Why your Customer Satisfaction Score maybe wildly inaccurate?
Humans are rarely objective and consistent when it comes to understanding the definition of a scale and rating.
Hence paradoxically one-scale-for-all CSATs introduces too much subjective judgement leading to erroneous interpretations. In reality a far more nuanced approach will be to collect authentic emotions and interpret them with AI/ML trained to accept large scale and diverse inputs.
CSAT or Customer Satisfaction Score is one of the most frequently used method to determine if a customer is satisfied with your product or service. It’s reliability comes from its simplicity of rating.
Typically, in a CSAT survey, you will find short and easy questions with numeric answers to measure satisfaction objectively. Alex Birkett, a graduate of the University of Wisconsin-Madison and an expert in growth marketing, sums it up precisely – “It is one of the most straightforward ways to measure customer satisfaction, and it is obtained by asking a simple question, such as ‘How satisfied were you with your experience?’ To answer, there’s a corresponding survey scale, which can be 1 – 3, 1 – 5, or 1 – 10.”
This simplicity of implementation makes CSAT, the obvious yardstick for customer success teams to assess their effectiveness.
Challenges with this approach
1. Recency Effect
The most obvious problem with the CSAT is that it only measures short term sentiments. Over the years, numerous psychological studies have proven that we rate an experience based on our immediate impulse but that assessment may not hold true after the impulse fades away. Hence our cognitive biases almost guarantee that we input most rating numbers at checkout counters based on the payment experience and not the whole buying journey. The longer the selling journey, the less the CSAT score reflects true emotions and only last 10% impulse.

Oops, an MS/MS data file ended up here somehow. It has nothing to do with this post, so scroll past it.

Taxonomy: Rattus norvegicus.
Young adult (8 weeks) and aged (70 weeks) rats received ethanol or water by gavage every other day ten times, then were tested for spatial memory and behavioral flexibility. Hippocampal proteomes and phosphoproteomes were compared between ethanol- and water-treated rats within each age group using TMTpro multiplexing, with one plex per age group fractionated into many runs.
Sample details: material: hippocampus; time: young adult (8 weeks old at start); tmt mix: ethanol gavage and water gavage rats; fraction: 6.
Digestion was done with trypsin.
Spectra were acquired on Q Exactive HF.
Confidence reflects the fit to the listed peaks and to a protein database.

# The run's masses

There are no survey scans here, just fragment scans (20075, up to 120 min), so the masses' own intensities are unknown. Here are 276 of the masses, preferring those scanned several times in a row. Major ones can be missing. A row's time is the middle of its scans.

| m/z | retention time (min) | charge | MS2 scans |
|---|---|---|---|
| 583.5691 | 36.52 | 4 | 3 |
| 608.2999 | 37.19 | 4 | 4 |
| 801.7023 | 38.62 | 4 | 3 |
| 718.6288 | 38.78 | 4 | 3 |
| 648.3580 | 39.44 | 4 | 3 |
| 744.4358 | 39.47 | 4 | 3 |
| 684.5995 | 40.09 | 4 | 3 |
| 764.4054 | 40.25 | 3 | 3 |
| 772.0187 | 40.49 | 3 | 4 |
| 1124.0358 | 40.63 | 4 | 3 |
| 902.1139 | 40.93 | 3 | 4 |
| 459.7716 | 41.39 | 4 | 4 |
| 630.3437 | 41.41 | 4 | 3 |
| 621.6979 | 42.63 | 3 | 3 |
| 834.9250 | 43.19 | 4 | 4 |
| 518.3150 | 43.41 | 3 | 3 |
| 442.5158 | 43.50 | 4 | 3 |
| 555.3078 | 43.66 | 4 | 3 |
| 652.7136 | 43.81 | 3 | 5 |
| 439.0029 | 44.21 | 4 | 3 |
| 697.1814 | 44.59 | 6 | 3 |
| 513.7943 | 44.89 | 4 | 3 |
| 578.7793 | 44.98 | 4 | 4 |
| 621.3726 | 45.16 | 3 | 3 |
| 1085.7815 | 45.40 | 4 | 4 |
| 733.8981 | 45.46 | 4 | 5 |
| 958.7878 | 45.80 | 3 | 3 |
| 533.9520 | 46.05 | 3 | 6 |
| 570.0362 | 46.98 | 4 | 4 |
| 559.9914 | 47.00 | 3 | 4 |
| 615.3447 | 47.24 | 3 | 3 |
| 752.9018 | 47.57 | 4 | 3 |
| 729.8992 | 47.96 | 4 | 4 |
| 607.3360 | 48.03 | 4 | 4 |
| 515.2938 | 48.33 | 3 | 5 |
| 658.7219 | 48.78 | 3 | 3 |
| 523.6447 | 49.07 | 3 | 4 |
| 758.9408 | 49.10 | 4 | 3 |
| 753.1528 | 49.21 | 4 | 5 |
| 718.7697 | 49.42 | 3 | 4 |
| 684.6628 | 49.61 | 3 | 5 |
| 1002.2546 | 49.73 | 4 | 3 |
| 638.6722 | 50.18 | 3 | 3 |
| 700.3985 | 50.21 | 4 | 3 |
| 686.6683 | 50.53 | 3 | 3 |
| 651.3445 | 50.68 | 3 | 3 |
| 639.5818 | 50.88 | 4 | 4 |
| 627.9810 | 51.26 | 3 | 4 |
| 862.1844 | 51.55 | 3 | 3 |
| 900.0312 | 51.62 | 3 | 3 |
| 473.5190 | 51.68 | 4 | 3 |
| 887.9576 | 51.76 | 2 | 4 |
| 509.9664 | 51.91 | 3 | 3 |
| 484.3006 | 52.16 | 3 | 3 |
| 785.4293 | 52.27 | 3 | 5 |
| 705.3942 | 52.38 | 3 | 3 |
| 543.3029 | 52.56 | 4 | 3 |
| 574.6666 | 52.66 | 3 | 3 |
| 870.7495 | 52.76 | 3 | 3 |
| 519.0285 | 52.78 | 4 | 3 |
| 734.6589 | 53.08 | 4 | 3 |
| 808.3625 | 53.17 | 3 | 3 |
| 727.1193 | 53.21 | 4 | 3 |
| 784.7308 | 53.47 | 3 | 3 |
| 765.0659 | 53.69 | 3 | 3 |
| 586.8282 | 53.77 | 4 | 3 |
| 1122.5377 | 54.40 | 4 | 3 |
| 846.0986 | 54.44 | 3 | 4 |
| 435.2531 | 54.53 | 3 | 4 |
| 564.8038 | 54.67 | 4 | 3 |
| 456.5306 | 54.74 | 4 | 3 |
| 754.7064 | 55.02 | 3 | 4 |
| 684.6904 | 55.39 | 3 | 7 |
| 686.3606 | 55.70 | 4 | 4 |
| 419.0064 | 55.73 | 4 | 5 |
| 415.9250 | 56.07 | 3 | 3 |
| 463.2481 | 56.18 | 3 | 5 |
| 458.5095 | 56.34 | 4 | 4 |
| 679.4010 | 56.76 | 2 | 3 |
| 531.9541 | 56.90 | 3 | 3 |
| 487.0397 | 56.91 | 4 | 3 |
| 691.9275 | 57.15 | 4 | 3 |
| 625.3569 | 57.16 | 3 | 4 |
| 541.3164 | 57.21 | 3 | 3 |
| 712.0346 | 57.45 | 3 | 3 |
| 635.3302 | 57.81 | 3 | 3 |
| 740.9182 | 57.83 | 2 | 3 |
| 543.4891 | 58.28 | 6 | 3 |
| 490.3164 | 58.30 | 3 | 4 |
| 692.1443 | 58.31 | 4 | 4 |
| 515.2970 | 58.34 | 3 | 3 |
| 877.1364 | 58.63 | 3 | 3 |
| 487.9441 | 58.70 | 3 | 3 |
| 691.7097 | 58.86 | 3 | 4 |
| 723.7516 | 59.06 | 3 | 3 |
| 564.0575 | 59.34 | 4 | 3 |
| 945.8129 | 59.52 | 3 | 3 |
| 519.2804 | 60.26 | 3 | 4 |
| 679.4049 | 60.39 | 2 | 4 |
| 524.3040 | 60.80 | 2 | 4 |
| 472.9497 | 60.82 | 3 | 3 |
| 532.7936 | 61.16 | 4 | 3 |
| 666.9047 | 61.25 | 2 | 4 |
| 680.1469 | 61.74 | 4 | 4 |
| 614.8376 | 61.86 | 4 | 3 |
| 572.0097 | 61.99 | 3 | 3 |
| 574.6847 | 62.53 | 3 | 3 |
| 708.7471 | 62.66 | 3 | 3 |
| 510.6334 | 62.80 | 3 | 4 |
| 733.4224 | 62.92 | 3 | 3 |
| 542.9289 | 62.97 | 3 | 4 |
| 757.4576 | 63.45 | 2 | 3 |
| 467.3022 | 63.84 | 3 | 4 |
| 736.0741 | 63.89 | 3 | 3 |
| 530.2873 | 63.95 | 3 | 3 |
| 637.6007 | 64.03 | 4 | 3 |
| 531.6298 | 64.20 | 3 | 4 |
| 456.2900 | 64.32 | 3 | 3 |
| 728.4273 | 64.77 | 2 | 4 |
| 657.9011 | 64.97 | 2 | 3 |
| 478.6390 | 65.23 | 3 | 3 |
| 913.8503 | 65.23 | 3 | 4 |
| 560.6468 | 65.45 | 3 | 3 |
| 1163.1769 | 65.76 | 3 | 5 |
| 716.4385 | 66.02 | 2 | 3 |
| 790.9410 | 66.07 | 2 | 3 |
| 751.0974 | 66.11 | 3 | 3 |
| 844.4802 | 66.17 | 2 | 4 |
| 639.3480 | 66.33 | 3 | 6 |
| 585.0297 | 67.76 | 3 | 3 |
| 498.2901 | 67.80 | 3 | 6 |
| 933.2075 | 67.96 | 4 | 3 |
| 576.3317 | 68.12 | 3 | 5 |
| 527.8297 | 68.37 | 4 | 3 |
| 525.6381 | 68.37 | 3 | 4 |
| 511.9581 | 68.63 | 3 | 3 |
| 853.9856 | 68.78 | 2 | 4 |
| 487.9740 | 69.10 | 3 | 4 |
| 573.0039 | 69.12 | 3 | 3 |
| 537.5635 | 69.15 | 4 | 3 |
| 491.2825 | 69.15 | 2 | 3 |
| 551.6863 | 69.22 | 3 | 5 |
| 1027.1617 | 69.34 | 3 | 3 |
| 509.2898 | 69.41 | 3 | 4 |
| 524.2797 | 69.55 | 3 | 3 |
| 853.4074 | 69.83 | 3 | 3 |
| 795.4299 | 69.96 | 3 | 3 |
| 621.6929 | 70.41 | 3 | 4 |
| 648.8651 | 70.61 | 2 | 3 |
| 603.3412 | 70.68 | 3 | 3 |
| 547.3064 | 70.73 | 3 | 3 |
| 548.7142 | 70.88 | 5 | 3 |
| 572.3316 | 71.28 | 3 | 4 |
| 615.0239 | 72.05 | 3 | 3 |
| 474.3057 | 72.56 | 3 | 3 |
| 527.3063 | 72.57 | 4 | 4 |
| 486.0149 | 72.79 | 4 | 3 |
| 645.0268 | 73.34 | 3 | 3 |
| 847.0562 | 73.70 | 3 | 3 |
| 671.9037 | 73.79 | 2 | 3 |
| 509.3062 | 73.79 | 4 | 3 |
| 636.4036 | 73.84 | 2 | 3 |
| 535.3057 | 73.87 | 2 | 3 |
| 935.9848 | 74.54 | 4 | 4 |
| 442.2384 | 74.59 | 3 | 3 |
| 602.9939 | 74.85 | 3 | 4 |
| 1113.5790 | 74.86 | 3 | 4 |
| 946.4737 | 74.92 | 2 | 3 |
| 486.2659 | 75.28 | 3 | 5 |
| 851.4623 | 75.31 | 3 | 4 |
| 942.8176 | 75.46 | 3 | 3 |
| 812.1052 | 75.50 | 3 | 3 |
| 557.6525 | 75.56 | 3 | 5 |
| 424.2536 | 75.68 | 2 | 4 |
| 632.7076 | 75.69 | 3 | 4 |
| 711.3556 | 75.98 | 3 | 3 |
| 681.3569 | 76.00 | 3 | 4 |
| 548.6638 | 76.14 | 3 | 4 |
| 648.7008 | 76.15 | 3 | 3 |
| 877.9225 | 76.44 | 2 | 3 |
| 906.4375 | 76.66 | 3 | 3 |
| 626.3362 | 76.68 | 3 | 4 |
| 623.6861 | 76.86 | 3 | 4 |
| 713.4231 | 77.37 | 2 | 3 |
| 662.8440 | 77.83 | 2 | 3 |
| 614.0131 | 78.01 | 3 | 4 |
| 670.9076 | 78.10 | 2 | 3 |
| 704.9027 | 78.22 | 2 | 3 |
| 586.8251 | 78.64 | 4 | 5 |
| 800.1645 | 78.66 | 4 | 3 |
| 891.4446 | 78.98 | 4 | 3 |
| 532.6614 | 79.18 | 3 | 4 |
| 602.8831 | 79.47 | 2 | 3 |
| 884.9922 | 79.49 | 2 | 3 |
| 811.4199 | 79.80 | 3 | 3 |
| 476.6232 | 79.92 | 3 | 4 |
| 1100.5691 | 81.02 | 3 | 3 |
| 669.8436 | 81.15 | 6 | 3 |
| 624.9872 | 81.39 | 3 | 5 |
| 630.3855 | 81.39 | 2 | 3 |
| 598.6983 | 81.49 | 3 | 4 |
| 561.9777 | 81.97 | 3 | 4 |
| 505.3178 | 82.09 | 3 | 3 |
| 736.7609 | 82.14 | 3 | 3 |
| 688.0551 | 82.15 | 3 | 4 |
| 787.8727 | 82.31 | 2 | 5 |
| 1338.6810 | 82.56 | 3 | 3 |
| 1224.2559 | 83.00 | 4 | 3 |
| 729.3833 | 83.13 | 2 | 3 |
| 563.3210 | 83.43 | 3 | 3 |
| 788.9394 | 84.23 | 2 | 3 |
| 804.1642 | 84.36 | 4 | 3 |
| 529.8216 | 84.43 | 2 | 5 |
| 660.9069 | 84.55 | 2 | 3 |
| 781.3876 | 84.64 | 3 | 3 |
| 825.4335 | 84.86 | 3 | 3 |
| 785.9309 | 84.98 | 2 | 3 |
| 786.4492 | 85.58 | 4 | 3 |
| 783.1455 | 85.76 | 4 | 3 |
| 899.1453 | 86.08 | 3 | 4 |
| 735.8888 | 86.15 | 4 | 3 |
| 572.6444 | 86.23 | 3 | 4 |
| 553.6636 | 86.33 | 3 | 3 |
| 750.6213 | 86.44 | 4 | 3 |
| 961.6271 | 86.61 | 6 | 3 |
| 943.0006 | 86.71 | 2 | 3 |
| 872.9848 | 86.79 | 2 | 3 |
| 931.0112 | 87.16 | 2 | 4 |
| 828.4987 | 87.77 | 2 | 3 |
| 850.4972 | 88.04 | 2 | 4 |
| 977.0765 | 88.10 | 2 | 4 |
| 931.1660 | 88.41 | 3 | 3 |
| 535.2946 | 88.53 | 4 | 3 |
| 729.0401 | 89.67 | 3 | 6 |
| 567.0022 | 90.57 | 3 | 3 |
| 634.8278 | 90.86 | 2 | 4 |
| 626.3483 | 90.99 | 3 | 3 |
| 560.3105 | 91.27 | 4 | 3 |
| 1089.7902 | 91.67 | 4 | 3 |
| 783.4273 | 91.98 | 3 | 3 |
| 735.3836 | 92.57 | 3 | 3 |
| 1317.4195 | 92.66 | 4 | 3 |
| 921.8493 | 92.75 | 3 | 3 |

2. The Objectivity Trap
Since 2000, Behavioural Science has confirmed scientifically something many marketers have long suspected – that consumers cannot always accurately describe their motivations or predict what factors might be decisive in influencing their buying behaviour. In the Objectivity Trap, Rory Sutherland of the Ogilvy Institute explains that Social Cohesion, Contextual Reading, Recency Effect & Primacy Effect are among the many psychological factors that make us rate an experience vs. objective facts. Hence to put it simply rating scales are fundamentally ineffective and creates an illusion of objectivity when it comes to rating experiences.
3. Negativity Bias
In today’s world we type 20 times more than 20 years back on an average. Hence our brain tends to classify any brand related typing as non essential unless we have extreme experiences. Study after study shows that over 70% of people who write feedback are within the 15%- 20% minority who have had negative experience with a brand. This leads to strong negativity bias of insights derived from CSAT and businesses are often scrambling to solve the 10% wrong instead focusing to double down on the 90% right.
Reversing the paradigm
So what if, instead of collecting lousy human ratings, we flipped the model and collected authentic emotions and categorize them?
“We will keep getting narrow subjective answers if we only use “satisfaction” as a measure”, says Jared Spool, co-founder and CEO of “Maker of Awesomeness” and expert in user experience.